It’s technically winter here now, but the weather has thus far more closely resembled what would be a nice spring day at home (except in the late afternoon when it gets cold and dark unexpectedly quickly).

Yesterday we walked to the beach. There were humpback whales breaching off shore and sea eagles soaring overhead. It was a beautiful day.

E. went for a paddle in the shallow end of the rock pool.

Q. went for a swim in the ocean.

He caught a few waves and even though I know, I KNOW, that he grew up doing this, that he has done this thousands of times, that he knows how to read the ocean in ways that my father never could have, I still spent his entire swim trying not to cry or throw up (I wanted to do both).

I haven’t been next to the ocean since it happened.

I’m going to be visiting this beach every couple of years for decades to come. One day my children will not want to swim in the rock pool. They will want to dive into the waves, just like their father, just like I once did.

I don’t know if I’ll ever be able to do it again.

This post is part of #MicroblogMondays. To read the inaugural post and find out how you can participate, click here.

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Filed under Anxiety Overload, Family, Microblog Mondays

Not My Story

If you’ve been reading me for a long time, you’ve probably noticed that I post a lot less about E. these days.

Partly this is because of lack of time. I post less about everything these days and my Google Doc file of “potential blog posts” keeps getting longer and longer.

Mostly it’s because I’ve decided that E.’s life is not mine to share.

When he was a baby, his life and my life were intertwined. Writing about learning how to be a mother meant writing about what he was doing.

He’s six now.

He’s a big little kid (or a little big kid depending on how you look at it).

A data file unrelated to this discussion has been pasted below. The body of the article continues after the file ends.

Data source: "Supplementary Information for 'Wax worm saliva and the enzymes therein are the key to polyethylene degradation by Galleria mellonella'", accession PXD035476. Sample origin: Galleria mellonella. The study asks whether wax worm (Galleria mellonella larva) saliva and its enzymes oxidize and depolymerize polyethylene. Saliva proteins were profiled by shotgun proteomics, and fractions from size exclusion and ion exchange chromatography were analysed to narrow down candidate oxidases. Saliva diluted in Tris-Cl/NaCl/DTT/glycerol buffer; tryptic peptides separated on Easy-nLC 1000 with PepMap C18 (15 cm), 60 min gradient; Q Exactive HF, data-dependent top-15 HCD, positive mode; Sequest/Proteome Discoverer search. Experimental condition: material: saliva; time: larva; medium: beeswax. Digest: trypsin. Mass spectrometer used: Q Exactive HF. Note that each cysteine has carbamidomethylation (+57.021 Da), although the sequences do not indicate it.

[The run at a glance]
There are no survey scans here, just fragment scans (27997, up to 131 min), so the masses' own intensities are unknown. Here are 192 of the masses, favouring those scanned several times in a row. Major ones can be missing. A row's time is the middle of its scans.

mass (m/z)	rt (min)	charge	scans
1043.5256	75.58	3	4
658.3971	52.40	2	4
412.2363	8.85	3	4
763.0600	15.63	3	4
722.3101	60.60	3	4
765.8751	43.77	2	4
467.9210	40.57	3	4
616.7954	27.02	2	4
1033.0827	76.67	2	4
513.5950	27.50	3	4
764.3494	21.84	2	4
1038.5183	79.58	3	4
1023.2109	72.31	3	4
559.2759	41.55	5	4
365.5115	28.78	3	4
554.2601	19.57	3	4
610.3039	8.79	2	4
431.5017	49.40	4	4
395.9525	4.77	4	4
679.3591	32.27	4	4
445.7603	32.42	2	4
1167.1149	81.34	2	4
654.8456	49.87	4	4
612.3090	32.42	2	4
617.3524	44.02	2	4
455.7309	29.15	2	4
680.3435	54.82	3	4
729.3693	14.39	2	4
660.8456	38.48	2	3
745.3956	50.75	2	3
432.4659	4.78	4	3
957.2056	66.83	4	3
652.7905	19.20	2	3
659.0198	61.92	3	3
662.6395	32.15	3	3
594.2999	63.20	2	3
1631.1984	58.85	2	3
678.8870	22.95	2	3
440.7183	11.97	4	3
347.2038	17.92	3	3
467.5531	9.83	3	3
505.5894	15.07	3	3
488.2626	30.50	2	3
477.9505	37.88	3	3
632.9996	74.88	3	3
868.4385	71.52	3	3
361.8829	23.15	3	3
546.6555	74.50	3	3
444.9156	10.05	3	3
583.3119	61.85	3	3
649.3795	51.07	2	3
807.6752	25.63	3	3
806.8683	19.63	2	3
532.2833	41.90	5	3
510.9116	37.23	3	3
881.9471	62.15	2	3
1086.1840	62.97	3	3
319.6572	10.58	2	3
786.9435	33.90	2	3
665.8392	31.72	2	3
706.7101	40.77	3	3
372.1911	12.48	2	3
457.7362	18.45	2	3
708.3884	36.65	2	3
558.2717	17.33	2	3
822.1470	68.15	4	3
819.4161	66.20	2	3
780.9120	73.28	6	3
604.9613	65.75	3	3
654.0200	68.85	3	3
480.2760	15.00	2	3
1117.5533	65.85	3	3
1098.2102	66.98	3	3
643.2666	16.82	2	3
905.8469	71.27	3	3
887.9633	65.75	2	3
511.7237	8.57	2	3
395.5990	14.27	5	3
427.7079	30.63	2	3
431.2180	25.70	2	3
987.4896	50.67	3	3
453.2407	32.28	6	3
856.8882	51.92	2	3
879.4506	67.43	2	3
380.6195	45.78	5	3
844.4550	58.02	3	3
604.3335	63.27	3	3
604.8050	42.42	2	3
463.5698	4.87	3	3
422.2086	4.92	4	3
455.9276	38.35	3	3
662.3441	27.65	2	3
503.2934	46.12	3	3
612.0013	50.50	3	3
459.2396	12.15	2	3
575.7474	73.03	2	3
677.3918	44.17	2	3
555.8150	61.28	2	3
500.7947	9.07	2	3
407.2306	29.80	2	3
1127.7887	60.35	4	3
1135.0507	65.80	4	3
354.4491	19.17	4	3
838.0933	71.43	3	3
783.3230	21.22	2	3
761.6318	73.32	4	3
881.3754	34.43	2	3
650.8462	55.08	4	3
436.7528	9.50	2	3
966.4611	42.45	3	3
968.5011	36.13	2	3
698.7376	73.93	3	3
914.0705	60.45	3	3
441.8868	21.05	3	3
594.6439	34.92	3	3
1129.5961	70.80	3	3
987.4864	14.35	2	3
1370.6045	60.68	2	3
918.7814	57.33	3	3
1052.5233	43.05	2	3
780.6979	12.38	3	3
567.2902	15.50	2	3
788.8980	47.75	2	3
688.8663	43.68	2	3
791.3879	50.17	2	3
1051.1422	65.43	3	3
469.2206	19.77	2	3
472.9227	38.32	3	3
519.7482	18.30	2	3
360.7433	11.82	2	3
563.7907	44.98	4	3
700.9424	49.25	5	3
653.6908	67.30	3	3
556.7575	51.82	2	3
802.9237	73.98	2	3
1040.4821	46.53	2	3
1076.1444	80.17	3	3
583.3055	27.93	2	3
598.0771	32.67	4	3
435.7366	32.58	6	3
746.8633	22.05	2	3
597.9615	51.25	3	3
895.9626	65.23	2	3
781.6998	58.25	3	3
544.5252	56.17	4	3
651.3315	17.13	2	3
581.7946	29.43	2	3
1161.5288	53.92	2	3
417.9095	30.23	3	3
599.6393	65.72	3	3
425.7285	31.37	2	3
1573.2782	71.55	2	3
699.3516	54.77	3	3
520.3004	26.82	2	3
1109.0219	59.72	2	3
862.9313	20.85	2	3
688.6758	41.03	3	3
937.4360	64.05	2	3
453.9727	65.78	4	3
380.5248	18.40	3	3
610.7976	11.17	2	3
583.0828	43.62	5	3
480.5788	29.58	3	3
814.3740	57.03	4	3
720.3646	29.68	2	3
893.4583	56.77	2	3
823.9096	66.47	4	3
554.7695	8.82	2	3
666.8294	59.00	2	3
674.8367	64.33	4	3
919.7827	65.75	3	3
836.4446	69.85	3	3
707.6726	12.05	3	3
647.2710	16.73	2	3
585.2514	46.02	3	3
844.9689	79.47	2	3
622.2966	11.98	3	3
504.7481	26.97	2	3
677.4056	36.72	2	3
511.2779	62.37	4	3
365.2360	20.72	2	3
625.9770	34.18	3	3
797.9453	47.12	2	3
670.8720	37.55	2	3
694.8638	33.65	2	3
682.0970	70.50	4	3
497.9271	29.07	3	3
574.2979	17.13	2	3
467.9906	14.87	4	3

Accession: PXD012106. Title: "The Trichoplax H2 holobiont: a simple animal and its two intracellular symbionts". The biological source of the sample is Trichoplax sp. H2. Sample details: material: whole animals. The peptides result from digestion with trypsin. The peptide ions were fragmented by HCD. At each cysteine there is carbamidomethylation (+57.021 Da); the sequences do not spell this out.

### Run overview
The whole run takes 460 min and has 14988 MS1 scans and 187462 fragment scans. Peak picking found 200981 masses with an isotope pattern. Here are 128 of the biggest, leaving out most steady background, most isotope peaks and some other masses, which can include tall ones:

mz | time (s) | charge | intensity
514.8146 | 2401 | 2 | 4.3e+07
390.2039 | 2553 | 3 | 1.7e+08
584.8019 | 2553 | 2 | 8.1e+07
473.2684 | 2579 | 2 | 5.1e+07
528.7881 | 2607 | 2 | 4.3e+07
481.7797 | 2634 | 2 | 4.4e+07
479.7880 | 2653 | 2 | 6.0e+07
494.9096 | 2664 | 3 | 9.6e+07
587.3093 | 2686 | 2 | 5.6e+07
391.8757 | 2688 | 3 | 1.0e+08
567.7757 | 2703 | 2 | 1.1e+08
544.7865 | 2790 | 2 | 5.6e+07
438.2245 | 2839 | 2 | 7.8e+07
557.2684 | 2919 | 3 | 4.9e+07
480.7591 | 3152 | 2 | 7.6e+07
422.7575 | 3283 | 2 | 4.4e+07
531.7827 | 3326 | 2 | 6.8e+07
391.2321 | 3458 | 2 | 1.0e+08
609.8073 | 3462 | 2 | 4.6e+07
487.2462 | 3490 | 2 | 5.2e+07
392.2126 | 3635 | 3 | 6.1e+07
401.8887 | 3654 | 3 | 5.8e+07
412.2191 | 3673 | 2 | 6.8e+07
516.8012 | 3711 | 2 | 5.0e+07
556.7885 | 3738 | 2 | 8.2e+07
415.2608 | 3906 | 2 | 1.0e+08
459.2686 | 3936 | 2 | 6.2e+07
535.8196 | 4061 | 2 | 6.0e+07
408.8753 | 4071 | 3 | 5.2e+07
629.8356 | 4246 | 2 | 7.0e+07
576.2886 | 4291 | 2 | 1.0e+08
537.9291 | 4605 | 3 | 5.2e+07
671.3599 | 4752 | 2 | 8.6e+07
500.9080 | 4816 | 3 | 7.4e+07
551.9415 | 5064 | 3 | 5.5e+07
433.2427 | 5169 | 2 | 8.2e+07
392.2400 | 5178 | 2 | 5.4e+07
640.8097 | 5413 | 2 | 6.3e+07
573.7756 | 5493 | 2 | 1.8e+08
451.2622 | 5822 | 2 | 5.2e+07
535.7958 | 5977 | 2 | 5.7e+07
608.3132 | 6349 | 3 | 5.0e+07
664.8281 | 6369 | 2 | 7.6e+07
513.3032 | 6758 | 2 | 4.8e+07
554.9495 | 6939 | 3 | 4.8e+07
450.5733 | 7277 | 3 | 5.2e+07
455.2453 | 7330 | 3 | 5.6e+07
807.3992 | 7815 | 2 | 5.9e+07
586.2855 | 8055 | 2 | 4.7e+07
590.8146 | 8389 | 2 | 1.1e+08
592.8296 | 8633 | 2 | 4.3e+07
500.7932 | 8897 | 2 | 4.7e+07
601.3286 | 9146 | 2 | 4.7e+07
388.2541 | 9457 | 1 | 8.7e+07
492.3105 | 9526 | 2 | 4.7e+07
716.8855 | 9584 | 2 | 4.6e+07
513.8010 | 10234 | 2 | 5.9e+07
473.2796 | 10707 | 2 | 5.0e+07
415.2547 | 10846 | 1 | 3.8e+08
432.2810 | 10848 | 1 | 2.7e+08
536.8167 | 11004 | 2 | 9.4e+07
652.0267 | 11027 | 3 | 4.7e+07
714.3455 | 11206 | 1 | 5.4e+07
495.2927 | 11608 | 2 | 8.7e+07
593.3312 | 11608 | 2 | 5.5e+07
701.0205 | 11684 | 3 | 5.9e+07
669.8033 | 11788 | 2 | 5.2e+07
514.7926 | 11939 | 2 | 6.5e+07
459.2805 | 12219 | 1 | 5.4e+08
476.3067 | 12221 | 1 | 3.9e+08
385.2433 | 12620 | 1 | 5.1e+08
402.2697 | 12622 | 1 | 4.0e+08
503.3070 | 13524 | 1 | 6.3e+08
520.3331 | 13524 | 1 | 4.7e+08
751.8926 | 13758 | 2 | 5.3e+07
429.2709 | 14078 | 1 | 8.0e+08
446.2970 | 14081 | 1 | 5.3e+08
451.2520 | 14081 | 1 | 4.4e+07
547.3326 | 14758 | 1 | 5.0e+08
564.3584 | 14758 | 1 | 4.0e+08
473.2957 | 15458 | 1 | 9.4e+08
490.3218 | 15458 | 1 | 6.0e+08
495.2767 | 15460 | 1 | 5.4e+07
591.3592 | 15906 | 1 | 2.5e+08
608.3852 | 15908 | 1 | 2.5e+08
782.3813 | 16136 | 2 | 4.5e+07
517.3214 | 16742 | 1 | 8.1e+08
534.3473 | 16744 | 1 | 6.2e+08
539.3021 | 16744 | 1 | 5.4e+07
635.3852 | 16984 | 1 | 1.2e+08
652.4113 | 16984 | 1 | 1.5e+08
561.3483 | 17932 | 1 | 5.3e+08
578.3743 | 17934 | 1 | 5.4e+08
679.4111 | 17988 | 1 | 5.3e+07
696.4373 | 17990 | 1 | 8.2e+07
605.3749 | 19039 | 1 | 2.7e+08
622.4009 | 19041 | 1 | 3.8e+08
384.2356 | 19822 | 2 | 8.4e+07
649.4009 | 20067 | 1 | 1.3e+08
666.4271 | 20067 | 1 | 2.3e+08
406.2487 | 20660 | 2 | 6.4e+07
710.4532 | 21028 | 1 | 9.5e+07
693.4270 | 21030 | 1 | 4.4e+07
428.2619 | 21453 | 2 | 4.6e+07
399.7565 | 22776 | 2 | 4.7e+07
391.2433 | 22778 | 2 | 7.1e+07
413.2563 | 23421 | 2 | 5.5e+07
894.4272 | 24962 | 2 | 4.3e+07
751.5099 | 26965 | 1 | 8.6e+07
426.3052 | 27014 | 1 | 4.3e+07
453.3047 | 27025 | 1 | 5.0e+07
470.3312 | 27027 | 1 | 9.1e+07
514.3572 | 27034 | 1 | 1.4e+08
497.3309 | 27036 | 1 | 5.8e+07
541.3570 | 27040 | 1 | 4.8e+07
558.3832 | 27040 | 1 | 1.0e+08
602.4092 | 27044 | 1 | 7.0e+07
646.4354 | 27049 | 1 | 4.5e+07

He has his own thoughts, wishes, dreams, plans, questions, and opinions (this child is NEVER short of opinions).

Writing about him without his permission feels like a violation of his privacy, but he’s too young to be able to give me permission to tell a story- he wouldn’t truly understand what giving me permission means and what the ramifications are of something being published online (he’s desperate to be able to put “how-to” videos on YouTube when he makes, say, a conveyor belt out of toilet paper rolls and old linens, and can’t understand why I keep saying no).

The problem is, I desperately need someone to talk to about him, and (as I said recently) I don’t have the right kind of friend nearby.

E. is not easy to parent.

I know all kids have their challenges, but I also honestly believe that some kids are harder work than others.

Nothing drove this home more than chatting with one mum after school one day when she told me that the teacher had called her about her daughter. “That’s the first phone call I’ve had from the school about any one of my kids,” she said (she has three- the eldest is in grade four). “I guess one of them had to be the rebel.”

At the time, I was right in the middle of a months-long stretch where I touched base with E.’s teacher (bless her) every single day after school. We talked with E. about what went well, what hadn’t gone well, and what we could do to make things better the next day.

I went home after that conversation and cried.

I feel like most of this past school year has been spent trying to figure out what is going on in E’s head.

I’ve been to eight appointments (not counting follow up discussions with his regular doctor) with three different specialists.

His teacher and I have filled out questionnaire after questionnaire.

I have spent hours Googling, even when I know I should NOT be Googling.

The end result is that the developmental paediatrician thinks that E. probably does have something going on. It’s mild enough that for now we’ve avoided a formal diagnosis (because E. has made huge strides in the areas where we were concerned over this past school year), but we’ll revisit this in a year’s time as the demands of Grade One are going to be much heavier.

I don’t like labels.

I especially don’t like the label that the developmental paediatrician thinks probably applies to E. because it brings with it a lot of assumptions for a lot of people, assumptions which, for the most part, are not applicable to my son.

At the same time, if E. does need more support to be able to thrive in the school environment, and a label is required for him to become eligible for said support, then I will do whatever is necessary to make sure my child gets what he needs.

It’s hard though.

I’ve cried a lot in the last couple of weeks.

It is hard to think that my beautiful boy’s brain is likely to make it harder for him to cope with school (and with life) than it will be for his peers.

It is hard to realize that I have many, many more meetings with teachers ahead of me, that the school may not be able to look past the other stuff to see what he is capable of (and he is so incredibly bright, so capable, so curious).